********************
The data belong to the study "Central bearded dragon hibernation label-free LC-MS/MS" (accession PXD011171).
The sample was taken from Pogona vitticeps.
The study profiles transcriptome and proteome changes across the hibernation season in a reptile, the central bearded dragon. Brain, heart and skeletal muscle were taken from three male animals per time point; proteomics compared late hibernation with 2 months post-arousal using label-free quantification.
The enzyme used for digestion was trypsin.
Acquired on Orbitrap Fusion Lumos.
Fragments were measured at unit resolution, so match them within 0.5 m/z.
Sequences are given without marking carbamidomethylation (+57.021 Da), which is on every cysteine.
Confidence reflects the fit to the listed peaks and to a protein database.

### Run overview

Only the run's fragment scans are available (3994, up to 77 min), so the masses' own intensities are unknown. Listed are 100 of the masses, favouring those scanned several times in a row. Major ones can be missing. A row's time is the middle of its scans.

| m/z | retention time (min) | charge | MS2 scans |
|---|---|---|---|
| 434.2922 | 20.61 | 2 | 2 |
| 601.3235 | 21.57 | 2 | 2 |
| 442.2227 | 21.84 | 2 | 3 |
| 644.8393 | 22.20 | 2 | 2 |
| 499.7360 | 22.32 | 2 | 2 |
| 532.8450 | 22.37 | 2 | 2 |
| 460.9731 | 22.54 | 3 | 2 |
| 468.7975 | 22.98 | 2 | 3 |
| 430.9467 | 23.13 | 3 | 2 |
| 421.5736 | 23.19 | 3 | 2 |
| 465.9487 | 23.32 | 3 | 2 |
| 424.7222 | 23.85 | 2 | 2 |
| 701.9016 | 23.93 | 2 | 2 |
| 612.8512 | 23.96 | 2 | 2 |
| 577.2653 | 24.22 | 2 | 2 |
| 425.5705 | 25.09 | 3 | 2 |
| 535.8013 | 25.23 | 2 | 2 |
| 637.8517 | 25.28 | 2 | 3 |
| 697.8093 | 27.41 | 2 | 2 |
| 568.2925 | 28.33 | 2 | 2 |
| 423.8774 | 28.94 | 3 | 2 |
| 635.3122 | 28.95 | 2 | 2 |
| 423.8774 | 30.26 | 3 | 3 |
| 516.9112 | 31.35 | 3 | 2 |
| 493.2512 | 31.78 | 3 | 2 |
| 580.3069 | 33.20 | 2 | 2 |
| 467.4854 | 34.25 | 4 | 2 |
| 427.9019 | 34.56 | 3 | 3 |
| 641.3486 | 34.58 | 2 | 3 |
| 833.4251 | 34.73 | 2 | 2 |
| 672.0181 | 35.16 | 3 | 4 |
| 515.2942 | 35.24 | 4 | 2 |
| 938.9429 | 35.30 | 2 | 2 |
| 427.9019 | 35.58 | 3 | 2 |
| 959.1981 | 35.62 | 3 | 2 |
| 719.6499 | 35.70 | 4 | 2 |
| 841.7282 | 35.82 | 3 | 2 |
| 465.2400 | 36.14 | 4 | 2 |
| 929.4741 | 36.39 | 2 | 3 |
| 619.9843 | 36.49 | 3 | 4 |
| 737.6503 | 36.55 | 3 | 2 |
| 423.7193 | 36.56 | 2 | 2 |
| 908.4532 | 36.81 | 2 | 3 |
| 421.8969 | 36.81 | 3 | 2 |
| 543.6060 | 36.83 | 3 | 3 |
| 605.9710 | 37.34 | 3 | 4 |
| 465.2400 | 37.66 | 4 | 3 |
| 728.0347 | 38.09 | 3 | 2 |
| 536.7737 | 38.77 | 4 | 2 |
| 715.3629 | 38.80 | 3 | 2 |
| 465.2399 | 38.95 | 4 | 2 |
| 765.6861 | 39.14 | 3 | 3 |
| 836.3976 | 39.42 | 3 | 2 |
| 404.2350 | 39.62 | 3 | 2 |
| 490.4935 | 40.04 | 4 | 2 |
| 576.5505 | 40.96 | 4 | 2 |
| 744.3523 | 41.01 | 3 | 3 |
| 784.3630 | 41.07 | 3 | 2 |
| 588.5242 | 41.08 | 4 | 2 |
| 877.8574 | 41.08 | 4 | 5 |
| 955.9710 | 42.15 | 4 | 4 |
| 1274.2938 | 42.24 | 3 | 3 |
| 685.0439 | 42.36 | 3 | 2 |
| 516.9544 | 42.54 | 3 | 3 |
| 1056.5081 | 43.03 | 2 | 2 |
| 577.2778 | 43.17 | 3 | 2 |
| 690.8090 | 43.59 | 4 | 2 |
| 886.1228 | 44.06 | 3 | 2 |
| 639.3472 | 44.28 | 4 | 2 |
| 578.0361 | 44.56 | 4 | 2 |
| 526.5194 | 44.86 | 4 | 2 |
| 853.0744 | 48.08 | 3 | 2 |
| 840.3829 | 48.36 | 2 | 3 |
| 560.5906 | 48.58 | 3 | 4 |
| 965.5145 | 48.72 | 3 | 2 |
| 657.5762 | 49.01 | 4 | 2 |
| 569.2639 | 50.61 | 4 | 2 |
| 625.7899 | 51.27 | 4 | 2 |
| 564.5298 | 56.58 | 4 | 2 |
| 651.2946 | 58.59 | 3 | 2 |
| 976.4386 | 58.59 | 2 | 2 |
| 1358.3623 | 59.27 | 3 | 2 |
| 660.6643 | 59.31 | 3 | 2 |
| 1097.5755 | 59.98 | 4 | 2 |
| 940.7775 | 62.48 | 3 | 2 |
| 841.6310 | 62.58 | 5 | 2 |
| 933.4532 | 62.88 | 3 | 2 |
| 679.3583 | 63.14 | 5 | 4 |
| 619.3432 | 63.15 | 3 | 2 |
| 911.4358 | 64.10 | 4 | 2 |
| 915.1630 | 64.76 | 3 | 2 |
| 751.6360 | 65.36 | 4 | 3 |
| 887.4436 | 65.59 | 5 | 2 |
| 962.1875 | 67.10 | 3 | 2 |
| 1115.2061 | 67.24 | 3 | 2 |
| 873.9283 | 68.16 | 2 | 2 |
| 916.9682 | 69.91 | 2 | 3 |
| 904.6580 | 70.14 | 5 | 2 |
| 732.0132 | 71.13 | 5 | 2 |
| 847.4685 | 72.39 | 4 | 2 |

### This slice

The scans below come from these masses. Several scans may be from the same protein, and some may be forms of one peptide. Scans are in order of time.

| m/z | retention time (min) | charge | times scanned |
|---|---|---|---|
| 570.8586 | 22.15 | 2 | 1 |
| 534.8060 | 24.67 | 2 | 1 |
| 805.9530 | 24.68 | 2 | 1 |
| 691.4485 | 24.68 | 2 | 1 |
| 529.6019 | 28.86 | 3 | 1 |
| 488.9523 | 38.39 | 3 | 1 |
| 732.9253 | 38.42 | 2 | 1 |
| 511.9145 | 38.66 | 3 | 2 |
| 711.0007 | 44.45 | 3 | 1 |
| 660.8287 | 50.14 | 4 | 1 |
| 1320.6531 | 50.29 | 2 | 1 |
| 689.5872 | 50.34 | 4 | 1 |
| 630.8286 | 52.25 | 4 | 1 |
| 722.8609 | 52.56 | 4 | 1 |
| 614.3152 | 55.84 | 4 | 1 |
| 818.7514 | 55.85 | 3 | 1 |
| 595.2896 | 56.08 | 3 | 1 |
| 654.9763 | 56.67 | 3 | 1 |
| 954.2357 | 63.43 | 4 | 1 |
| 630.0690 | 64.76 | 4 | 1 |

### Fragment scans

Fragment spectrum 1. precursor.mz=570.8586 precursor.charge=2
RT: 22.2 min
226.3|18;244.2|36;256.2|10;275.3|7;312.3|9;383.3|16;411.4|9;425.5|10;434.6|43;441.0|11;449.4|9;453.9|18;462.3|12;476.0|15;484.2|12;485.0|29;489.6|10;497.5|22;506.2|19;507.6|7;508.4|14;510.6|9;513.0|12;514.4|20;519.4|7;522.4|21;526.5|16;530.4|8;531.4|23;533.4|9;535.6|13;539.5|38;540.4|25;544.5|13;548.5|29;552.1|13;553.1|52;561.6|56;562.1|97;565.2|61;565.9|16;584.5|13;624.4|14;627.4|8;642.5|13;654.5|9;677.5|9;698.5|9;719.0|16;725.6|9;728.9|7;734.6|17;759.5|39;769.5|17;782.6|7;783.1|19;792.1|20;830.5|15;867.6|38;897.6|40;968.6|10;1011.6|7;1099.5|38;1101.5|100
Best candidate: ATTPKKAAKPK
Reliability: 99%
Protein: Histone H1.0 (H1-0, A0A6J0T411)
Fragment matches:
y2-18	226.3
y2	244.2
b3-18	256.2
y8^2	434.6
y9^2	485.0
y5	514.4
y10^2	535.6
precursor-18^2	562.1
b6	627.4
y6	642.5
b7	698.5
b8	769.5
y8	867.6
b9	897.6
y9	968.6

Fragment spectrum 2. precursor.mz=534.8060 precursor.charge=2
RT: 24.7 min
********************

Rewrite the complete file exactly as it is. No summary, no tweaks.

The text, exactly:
The data belong to the study "Central bearded dragon hibernation label-free LC-MS/MS" (accession PXD011171).
The sample was taken from Pogona vitticeps.
The study profiles transcriptome and proteome changes across the hibernation season in a reptile, the central bearded dragon. Brain, heart and skeletal muscle were taken from three male animals per time point; proteomics compared late hibernation with 2 months post-arousal using label-free quantification.
The enzyme used for digestion was trypsin.
Acquired on Orbitrap Fusion Lumos.
Fragments were measured at unit resolution, so match them within 0.5 m/z.
Sequences are given without marking carbamidomethylation (+57.021 Da), which is on every cysteine.
Confidence reflects the fit to the listed peaks and to a protein database.

### Run overview

Only the run's fragment scans are available (3994, up to 77 min), so the masses' own intensities are unknown. Listed are 100 of the masses, favouring those scanned several times in a row. Major ones can be missing. A row's time is the middle of its scans.

| m/z | retention time (min) | charge | MS2 scans |
|---|---|---|---|
| 434.2922 | 20.61 | 2 | 2 |
| 601.3235 | 21.57 | 2 | 2 |
| 442.2227 | 21.84 | 2 | 3 |
| 644.8393 | 22.20 | 2 | 2 |
| 499.7360 | 22.32 | 2 | 2 |
| 532.8450 | 22.37 | 2 | 2 |
| 460.9731 | 22.54 | 3 | 2 |
| 468.7975 | 22.98 | 2 | 3 |
| 430.9467 | 23.13 | 3 | 2 |
| 421.5736 | 23.19 | 3 | 2 |
| 465.9487 | 23.32 | 3 | 2 |
| 424.7222 | 23.85 | 2 | 2 |
| 701.9016 | 23.93 | 2 | 2 |
| 612.8512 | 23.96 | 2 | 2 |
| 577.2653 | 24.22 | 2 | 2 |
| 425.5705 | 25.09 | 3 | 2 |
| 535.8013 | 25.23 | 2 | 2 |
| 637.8517 | 25.28 | 2 | 3 |
| 697.8093 | 27.41 | 2 | 2 |
| 568.2925 | 28.33 | 2 | 2 |
| 423.8774 | 28.94 | 3 | 2 |
| 635.3122 | 28.95 | 2 | 2 |
| 423.8774 | 30.26 | 3 | 3 |
| 516.9112 | 31.35 | 3 | 2 |
| 493.2512 | 31.78 | 3 | 2 |
| 580.3069 | 33.20 | 2 | 2 |
| 467.4854 | 34.25 | 4 | 2 |
| 427.9019 | 34.56 | 3 | 3 |
| 641.3486 | 34.58 | 2 | 3 |
| 833.4251 | 34.73 | 2 | 2 |
| 672.0181 | 35.16 | 3 | 4 |
| 515.2942 | 35.24 | 4 | 2 |
| 938.9429 | 35.30 | 2 | 2 |
| 427.9019 | 35.58 | 3 | 2 |
| 959.1981 | 35.62 | 3 | 2 |
| 719.6499 | 35.70 | 4 | 2 |
| 841.7282 | 35.82 | 3 | 2 |
| 465.2400 | 36.14 | 4 | 2 |
| 929.4741 | 36.39 | 2 | 3 |
| 619.9843 | 36.49 | 3 | 4 |
| 737.6503 | 36.55 | 3 | 2 |
| 423.7193 | 36.56 | 2 | 2 |
| 908.4532 | 36.81 | 2 | 3 |
| 421.8969 | 36.81 | 3 | 2 |
| 543.6060 | 36.83 | 3 | 3 |
| 605.9710 | 37.34 | 3 | 4 |
| 465.2400 | 37.66 | 4 | 3 |
| 728.0347 | 38.09 | 3 | 2 |
| 536.7737 | 38.77 | 4 | 2 |
| 715.3629 | 38.80 | 3 | 2 |
| 465.2399 | 38.95 | 4 | 2 |
| 765.6861 | 39.14 | 3 | 3 |
| 836.3976 | 39.42 | 3 | 2 |
| 404.2350 | 39.62 | 3 | 2 |
| 490.4935 | 40.04 | 4 | 2 |
| 576.5505 | 40.96 | 4 | 2 |
| 744.3523 | 41.01 | 3 | 3 |
| 784.3630 | 41.07 | 3 | 2 |
| 588.5242 | 41.08 | 4 | 2 |
| 877.8574 | 41.08 | 4 | 5 |
| 955.9710 | 42.15 | 4 | 4 |
| 1274.2938 | 42.24 | 3 | 3 |
| 685.0439 | 42.36 | 3 | 2 |
| 516.9544 | 42.54 | 3 | 3 |
| 1056.5081 | 43.03 | 2 | 2 |
| 577.2778 | 43.17 | 3 | 2 |
| 690.8090 | 43.59 | 4 | 2 |
| 886.1228 | 44.06 | 3 | 2 |
| 639.3472 | 44.28 | 4 | 2 |
| 578.0361 | 44.56 | 4 | 2 |
| 526.5194 | 44.86 | 4 | 2 |
| 853.0744 | 48.08 | 3 | 2 |
| 840.3829 | 48.36 | 2 | 3 |
| 560.5906 | 48.58 | 3 | 4 |
| 965.5145 | 48.72 | 3 | 2 |
| 657.5762 | 49.01 | 4 | 2 |
| 569.2639 | 50.61 | 4 | 2 |
| 625.7899 | 51.27 | 4 | 2 |
| 564.5298 | 56.58 | 4 | 2 |
| 651.2946 | 58.59 | 3 | 2 |
| 976.4386 | 58.59 | 2 | 2 |
| 1358.3623 | 59.27 | 3 | 2 |
| 660.6643 | 59.31 | 3 | 2 |
| 1097.5755 | 59.98 | 4 | 2 |
| 940.7775 | 62.48 | 3 | 2 |
| 841.6310 | 62.58 | 5 | 2 |
| 933.4532 | 62.88 | 3 | 2 |
| 679.3583 | 63.14 | 5 | 4 |
| 619.3432 | 63.15 | 3 | 2 |
| 911.4358 | 64.10 | 4 | 2 |
| 915.1630 | 64.76 | 3 | 2 |
| 751.6360 | 65.36 | 4 | 3 |
| 887.4436 | 65.59 | 5 | 2 |
| 962.1875 | 67.10 | 3 | 2 |
| 1115.2061 | 67.24 | 3 | 2 |
| 873.9283 | 68.16 | 2 | 2 |
| 916.9682 | 69.91 | 2 | 3 |
| 904.6580 | 70.14 | 5 | 2 |
| 732.0132 | 71.13 | 5 | 2 |
| 847.4685 | 72.39 | 4 | 2 |

### This slice

The scans below come from these masses. Several scans may be from the same protein, and some may be forms of one peptide. Scans are in order of time.

| m/z | retention time (min) | charge | times scanned |
|---|---|---|---|
| 570.8586 | 22.15 | 2 | 1 |
| 534.8060 | 24.67 | 2 | 1 |
| 805.9530 | 24.68 | 2 | 1 |
| 691.4485 | 24.68 | 2 | 1 |
| 529.6019 | 28.86 | 3 | 1 |
| 488.9523 | 38.39 | 3 | 1 |
| 732.9253 | 38.42 | 2 | 1 |
| 511.9145 | 38.66 | 3 | 2 |
| 711.0007 | 44.45 | 3 | 1 |
| 660.8287 | 50.14 | 4 | 1 |
| 1320.6531 | 50.29 | 2 | 1 |
| 689.5872 | 50.34 | 4 | 1 |
| 630.8286 | 52.25 | 4 | 1 |
| 722.8609 | 52.56 | 4 | 1 |
| 614.3152 | 55.84 | 4 | 1 |
| 818.7514 | 55.85 | 3 | 1 |
| 595.2896 | 56.08 | 3 | 1 |
| 654.9763 | 56.67 | 3 | 1 |
| 954.2357 | 63.43 | 4 | 1 |
| 630.0690 | 64.76 | 4 | 1 |

### Fragment scans

Fragment spectrum 1. precursor.mz=570.8586 precursor.charge=2
RT: 22.2 min
226.3|18;244.2|36;256.2|10;275.3|7;312.3|9;383.3|16;411.4|9;425.5|10;434.6|43;441.0|11;449.4|9;453.9|18;462.3|12;476.0|15;484.2|12;485.0|29;489.6|10;497.5|22;506.2|19;507.6|7;508.4|14;510.6|9;513.0|12;514.4|20;519.4|7;522.4|21;526.5|16;530.4|8;531.4|23;533.4|9;535.6|13;539.5|38;540.4|25;544.5|13;548.5|29;552.1|13;553.1|52;561.6|56;562.1|97;565.2|61;565.9|16;584.5|13;624.4|14;627.4|8;642.5|13;654.5|9;677.5|9;698.5|9;719.0|16;725.6|9;728.9|7;734.6|17;759.5|39;769.5|17;782.6|7;783.1|19;792.1|20;830.5|15;867.6|38;897.6|40;968.6|10;1011.6|7;1099.5|38;1101.5|100
Best candidate: ATTPKKAAKPK
Reliability: 99%
Protein: Histone H1.0 (H1-0, A0A6J0T411)
Fragment matches:
y2-18	226.3
y2	244.2
b3-18	256.2
y8^2	434.6
y9^2	485.0
y5	514.4
y10^2	535.6
precursor-18^2	562.1
b6	627.4
y6	642.5
b7	698.5
b8	769.5
y8	867.6
b9	897.6
y9	968.6

Fragment spectrum 2. precursor.mz=534.8060 precursor.charge=2
RT: 24.7 min